BMW was named the number one automotive brand in the annual Consumer Reports automotive report card — but hybrids dominated the influential magazine’s list of its top 10 models.
The study found that, on the whole, automotive quality is on the rise. But there were some problems, especially when it came to some of the new high-tech features becoming ever more commonplace on today’s new vehicles, said Jake Fisher, head of automotive testing for Consumer Reports. That meant that some of the most problematic vehicles fall into the luxury category, though some of the latest battery-electric models also were problem-plagued.
The bottom line, said Fisher, is “(i)f you’re buying a new car you need do your research. It’s a seller’s market (and the) days of deep discounts are gone. You may keep your vehicle a long time,” he stressed, and want to make sure it is reliable and fun to drive.
As in years past, what’s officially called the Auto Brand Report Card Rankings takes into account a variety of different factors beyond reliability. And that, Fisher said, is why BMW scored so well, even though it didn’t have the highest quality score in CR’s tests, the brand “builds many high-performing, full-featured and reliable models, so it’s not surprising to see it at the top of our brand rankings.”
Quality does matter, and brands that traditionally do well in that category stood out in the CR report card. Lexus was ranked third, and its mainstream sibling Toyota rounded out the study’s top five.
But Mini, never known as a quality benchmark, ranked second, with Honda ranked fourth. And Mazda and Kia also landed in the top 10, noted Fisher, “ensuring that consumers don’t have to sacrifice affordability to get a high-quality car.”
Land Rover, one of the highest-priced among 32 brands covered by the report card, landed dead last, according to CR. Followed, in ascending order, it was followed by Jeep, Jaguar, Alfa Romeo and Mitsubishi.
Tesla, the newest entry in the study, landed mid-pack — 17th. Owners gave it strong kudos in the fun-to-drive category. And its electric drivetrain was one of the most reliable among all EVs. But the “issue with Tesla is they’re still new at the game of making cars and have trouble with the basics that Ford worked out 100 years ago,” said Fisher.
Tesla also faced problems with its high-tech systems, including Autopilot and the big touchscreen used to control virtually all vehicle operations.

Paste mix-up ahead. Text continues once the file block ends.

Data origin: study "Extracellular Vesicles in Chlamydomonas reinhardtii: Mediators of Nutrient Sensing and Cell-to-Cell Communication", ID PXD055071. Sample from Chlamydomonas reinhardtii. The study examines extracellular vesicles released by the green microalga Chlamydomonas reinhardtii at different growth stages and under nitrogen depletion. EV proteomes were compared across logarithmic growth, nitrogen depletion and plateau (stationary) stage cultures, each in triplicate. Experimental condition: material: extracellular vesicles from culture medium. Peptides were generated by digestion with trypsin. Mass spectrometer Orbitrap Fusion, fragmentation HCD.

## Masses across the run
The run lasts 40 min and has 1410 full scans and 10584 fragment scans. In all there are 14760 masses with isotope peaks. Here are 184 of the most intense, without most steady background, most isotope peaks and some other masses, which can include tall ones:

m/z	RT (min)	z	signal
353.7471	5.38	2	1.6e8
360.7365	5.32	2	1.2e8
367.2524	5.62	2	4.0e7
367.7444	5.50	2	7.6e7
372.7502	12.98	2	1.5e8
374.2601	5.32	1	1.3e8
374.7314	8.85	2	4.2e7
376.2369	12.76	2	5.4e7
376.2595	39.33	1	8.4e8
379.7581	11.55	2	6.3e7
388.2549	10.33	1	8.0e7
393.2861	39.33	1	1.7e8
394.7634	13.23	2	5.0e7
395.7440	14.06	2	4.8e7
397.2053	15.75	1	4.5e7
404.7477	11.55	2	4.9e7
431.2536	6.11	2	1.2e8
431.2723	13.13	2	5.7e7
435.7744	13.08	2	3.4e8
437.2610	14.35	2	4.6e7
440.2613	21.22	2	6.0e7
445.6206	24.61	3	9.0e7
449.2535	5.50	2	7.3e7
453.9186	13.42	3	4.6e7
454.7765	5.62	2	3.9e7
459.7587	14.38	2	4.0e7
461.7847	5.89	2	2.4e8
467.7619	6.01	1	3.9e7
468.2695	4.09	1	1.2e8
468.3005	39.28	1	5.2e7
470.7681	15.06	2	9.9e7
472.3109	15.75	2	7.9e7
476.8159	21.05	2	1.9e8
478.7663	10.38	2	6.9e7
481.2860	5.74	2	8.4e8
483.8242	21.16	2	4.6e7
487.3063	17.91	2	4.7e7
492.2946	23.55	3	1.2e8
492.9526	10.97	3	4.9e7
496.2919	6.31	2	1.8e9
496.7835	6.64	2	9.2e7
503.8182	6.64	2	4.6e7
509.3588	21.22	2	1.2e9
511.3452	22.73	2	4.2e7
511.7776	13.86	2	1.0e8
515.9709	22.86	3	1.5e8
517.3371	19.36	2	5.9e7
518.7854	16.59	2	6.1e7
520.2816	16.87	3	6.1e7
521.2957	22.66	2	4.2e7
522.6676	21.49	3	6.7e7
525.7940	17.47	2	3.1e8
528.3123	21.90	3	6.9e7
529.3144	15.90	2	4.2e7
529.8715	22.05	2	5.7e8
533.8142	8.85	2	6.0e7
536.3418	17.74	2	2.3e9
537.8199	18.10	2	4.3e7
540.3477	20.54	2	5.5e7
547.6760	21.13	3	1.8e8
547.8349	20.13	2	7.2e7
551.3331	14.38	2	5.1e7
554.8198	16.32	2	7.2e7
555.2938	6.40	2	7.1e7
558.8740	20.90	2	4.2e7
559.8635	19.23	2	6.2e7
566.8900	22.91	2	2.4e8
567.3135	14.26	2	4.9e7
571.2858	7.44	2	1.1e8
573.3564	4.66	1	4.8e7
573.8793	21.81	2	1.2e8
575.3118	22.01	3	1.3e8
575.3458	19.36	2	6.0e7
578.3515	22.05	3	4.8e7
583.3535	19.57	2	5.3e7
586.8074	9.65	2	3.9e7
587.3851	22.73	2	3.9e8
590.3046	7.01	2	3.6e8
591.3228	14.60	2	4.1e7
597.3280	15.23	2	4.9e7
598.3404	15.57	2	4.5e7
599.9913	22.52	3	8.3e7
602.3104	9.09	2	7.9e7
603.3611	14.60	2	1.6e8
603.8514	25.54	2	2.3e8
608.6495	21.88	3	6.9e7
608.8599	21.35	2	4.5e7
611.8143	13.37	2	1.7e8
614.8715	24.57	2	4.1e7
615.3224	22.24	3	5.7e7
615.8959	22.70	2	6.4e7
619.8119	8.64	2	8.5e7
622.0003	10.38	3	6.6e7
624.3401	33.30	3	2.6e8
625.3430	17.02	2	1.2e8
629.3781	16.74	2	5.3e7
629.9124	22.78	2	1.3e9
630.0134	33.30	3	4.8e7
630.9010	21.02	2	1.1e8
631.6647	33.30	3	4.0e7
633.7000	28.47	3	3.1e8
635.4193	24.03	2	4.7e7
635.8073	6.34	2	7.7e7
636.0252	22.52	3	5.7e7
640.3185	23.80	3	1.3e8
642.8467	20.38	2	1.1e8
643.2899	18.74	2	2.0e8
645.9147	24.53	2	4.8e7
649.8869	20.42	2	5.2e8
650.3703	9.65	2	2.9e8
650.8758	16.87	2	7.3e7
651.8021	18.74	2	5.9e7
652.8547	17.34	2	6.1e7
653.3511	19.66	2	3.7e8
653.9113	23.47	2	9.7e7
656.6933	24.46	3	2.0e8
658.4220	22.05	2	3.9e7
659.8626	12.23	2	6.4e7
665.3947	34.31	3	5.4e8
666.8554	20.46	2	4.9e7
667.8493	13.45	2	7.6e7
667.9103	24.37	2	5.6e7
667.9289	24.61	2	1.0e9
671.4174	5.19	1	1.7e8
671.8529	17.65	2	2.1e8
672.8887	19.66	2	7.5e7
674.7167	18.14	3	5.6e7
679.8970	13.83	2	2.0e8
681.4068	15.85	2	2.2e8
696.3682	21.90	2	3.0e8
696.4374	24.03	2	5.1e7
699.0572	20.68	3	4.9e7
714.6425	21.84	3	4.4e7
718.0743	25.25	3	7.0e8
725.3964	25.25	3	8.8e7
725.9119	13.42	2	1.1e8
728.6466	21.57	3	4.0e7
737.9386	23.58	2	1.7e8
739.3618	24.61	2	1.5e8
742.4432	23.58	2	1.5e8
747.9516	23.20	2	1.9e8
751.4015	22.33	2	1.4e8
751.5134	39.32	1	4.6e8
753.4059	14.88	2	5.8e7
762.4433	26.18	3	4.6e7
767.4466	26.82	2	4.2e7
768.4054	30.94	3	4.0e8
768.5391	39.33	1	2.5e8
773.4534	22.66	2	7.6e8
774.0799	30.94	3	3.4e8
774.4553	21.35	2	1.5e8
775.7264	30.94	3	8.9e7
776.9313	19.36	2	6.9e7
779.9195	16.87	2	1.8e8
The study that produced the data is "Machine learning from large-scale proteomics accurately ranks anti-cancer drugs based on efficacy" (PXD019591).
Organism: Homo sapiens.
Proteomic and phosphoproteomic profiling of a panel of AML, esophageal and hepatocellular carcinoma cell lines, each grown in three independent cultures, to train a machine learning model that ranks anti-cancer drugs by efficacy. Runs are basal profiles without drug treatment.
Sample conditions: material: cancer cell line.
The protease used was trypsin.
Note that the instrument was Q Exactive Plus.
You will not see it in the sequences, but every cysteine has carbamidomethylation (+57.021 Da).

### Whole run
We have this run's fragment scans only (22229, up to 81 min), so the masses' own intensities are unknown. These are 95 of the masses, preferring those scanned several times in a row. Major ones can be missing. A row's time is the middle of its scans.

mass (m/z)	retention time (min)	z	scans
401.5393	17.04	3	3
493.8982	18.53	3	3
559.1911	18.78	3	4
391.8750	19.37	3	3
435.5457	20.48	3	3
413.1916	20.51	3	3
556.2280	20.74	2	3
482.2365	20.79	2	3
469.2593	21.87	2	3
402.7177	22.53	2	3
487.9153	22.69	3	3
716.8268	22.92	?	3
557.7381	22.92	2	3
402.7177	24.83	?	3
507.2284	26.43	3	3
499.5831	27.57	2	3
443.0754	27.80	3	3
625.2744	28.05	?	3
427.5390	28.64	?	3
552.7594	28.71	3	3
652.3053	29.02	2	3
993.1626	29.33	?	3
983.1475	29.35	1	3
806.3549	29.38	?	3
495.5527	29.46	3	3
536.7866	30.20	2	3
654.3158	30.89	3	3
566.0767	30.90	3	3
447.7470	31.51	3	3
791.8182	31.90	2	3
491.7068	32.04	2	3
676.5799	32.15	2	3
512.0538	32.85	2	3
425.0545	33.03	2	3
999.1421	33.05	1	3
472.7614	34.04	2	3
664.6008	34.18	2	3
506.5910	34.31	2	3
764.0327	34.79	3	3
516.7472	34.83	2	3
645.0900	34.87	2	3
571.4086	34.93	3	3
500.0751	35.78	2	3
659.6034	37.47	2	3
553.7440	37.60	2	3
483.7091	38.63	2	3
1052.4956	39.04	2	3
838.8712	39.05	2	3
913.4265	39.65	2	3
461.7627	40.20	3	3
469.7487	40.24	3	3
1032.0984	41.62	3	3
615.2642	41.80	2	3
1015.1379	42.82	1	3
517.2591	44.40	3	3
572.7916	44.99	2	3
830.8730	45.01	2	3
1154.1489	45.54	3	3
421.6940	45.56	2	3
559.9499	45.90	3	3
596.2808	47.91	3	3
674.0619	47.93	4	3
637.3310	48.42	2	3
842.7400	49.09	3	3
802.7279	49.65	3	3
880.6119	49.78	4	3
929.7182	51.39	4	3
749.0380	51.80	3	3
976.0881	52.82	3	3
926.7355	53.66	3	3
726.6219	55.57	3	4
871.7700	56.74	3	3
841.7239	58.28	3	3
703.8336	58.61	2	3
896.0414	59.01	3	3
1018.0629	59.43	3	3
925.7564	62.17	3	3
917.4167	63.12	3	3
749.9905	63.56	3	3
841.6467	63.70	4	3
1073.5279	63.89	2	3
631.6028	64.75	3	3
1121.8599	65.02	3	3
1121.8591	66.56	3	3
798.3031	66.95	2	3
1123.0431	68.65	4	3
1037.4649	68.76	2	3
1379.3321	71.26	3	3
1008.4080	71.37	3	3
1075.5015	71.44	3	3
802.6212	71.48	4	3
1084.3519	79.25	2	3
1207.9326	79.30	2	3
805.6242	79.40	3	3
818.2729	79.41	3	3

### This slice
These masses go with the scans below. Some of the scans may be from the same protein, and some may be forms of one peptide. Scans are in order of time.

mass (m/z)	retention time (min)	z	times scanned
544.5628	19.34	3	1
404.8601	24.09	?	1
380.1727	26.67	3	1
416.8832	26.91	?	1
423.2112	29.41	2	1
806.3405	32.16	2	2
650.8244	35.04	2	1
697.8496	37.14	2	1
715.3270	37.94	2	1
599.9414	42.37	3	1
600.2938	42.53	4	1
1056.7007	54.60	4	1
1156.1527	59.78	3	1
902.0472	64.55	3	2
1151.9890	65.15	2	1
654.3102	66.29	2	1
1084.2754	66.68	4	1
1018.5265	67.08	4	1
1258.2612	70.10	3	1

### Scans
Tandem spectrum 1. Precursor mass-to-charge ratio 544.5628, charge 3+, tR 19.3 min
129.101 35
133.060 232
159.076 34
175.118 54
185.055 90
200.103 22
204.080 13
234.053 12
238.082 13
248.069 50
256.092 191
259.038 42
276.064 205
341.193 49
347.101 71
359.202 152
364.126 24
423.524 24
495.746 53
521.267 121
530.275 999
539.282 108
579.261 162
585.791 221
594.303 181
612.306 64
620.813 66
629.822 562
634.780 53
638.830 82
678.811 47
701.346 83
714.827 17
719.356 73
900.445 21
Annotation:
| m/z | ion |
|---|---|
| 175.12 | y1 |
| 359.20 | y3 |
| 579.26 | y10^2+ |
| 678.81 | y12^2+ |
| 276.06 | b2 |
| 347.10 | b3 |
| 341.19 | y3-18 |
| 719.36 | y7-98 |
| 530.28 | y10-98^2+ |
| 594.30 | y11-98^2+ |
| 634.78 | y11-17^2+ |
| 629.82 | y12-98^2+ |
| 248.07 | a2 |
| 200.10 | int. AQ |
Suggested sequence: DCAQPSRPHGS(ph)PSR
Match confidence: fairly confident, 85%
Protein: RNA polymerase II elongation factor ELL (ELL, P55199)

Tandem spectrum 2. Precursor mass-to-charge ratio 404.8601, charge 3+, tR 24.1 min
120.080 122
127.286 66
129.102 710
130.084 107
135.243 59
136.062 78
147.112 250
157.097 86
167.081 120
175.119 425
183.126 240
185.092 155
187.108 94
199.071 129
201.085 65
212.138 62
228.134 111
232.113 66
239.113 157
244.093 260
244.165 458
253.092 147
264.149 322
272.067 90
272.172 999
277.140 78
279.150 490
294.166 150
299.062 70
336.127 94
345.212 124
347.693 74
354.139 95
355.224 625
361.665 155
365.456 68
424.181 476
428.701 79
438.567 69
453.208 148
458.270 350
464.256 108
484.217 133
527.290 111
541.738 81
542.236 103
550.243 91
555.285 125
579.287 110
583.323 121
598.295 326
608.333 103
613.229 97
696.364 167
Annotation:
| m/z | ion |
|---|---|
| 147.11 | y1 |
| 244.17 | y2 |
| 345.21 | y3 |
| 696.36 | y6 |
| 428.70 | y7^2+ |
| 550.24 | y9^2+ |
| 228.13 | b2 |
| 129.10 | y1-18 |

But there, it wasn’t alone. In general, systems like voice recognition, infotainment and advanced driver assistance systems have proven to be an industry Achilles Heel.
“We’re not seeing a lot of problems with engines,” and other mechanical systems, Fisher said. “But we’re seeing a lot of issues with electronics,” and this could get even worse as manufacturers continue to load up even entry-level models with more technology.
Some high-tech features have actually improved over the years, notably hybrid drive systems. That helps explain why five of the 10 Consumer Reports Top Picks for 2023 use gas-electric drive technology.
Era of the hybrid
While early hybrids, such as the original Toyota Prius, stood out for high mileage, they required buyers to make sacrifices in terms of performance, looks and that fun-to-drive factor. As the total makeover of the 2023 Prius suggests, hybrids are changing.
“Gone are the days of wacky looking hybrids like the original Prius,” Fisher said in an interview ahead of the annual study’s release. New models, like the Ford Maverick Hybrid, Hyundai Santa Fe Hybrid and Lexus NX 350h are sportier, better equipped and lots more fun to drive making them “great choices.”
Even with the redesign, the 2023 Prius didn’t land a Top Pick endorsement this year. But Toyota did score with two other models: the Corolla Hybrid and Camry Hybrid.
As strong as hybrids performed in CR’s latest automotive study, battery-electric vehicles failed to keep pace — notably due to faulty electronics and issues with batteries. But there were two exceptions. The Top Picks included both the Nissan Leaf and the Tesla Model 3.
Fisher expects EVs to do better going forward as manufacturers get a good grip on battery drive technology.
“The overarching message is that electrification is here and it’s changing the industry.”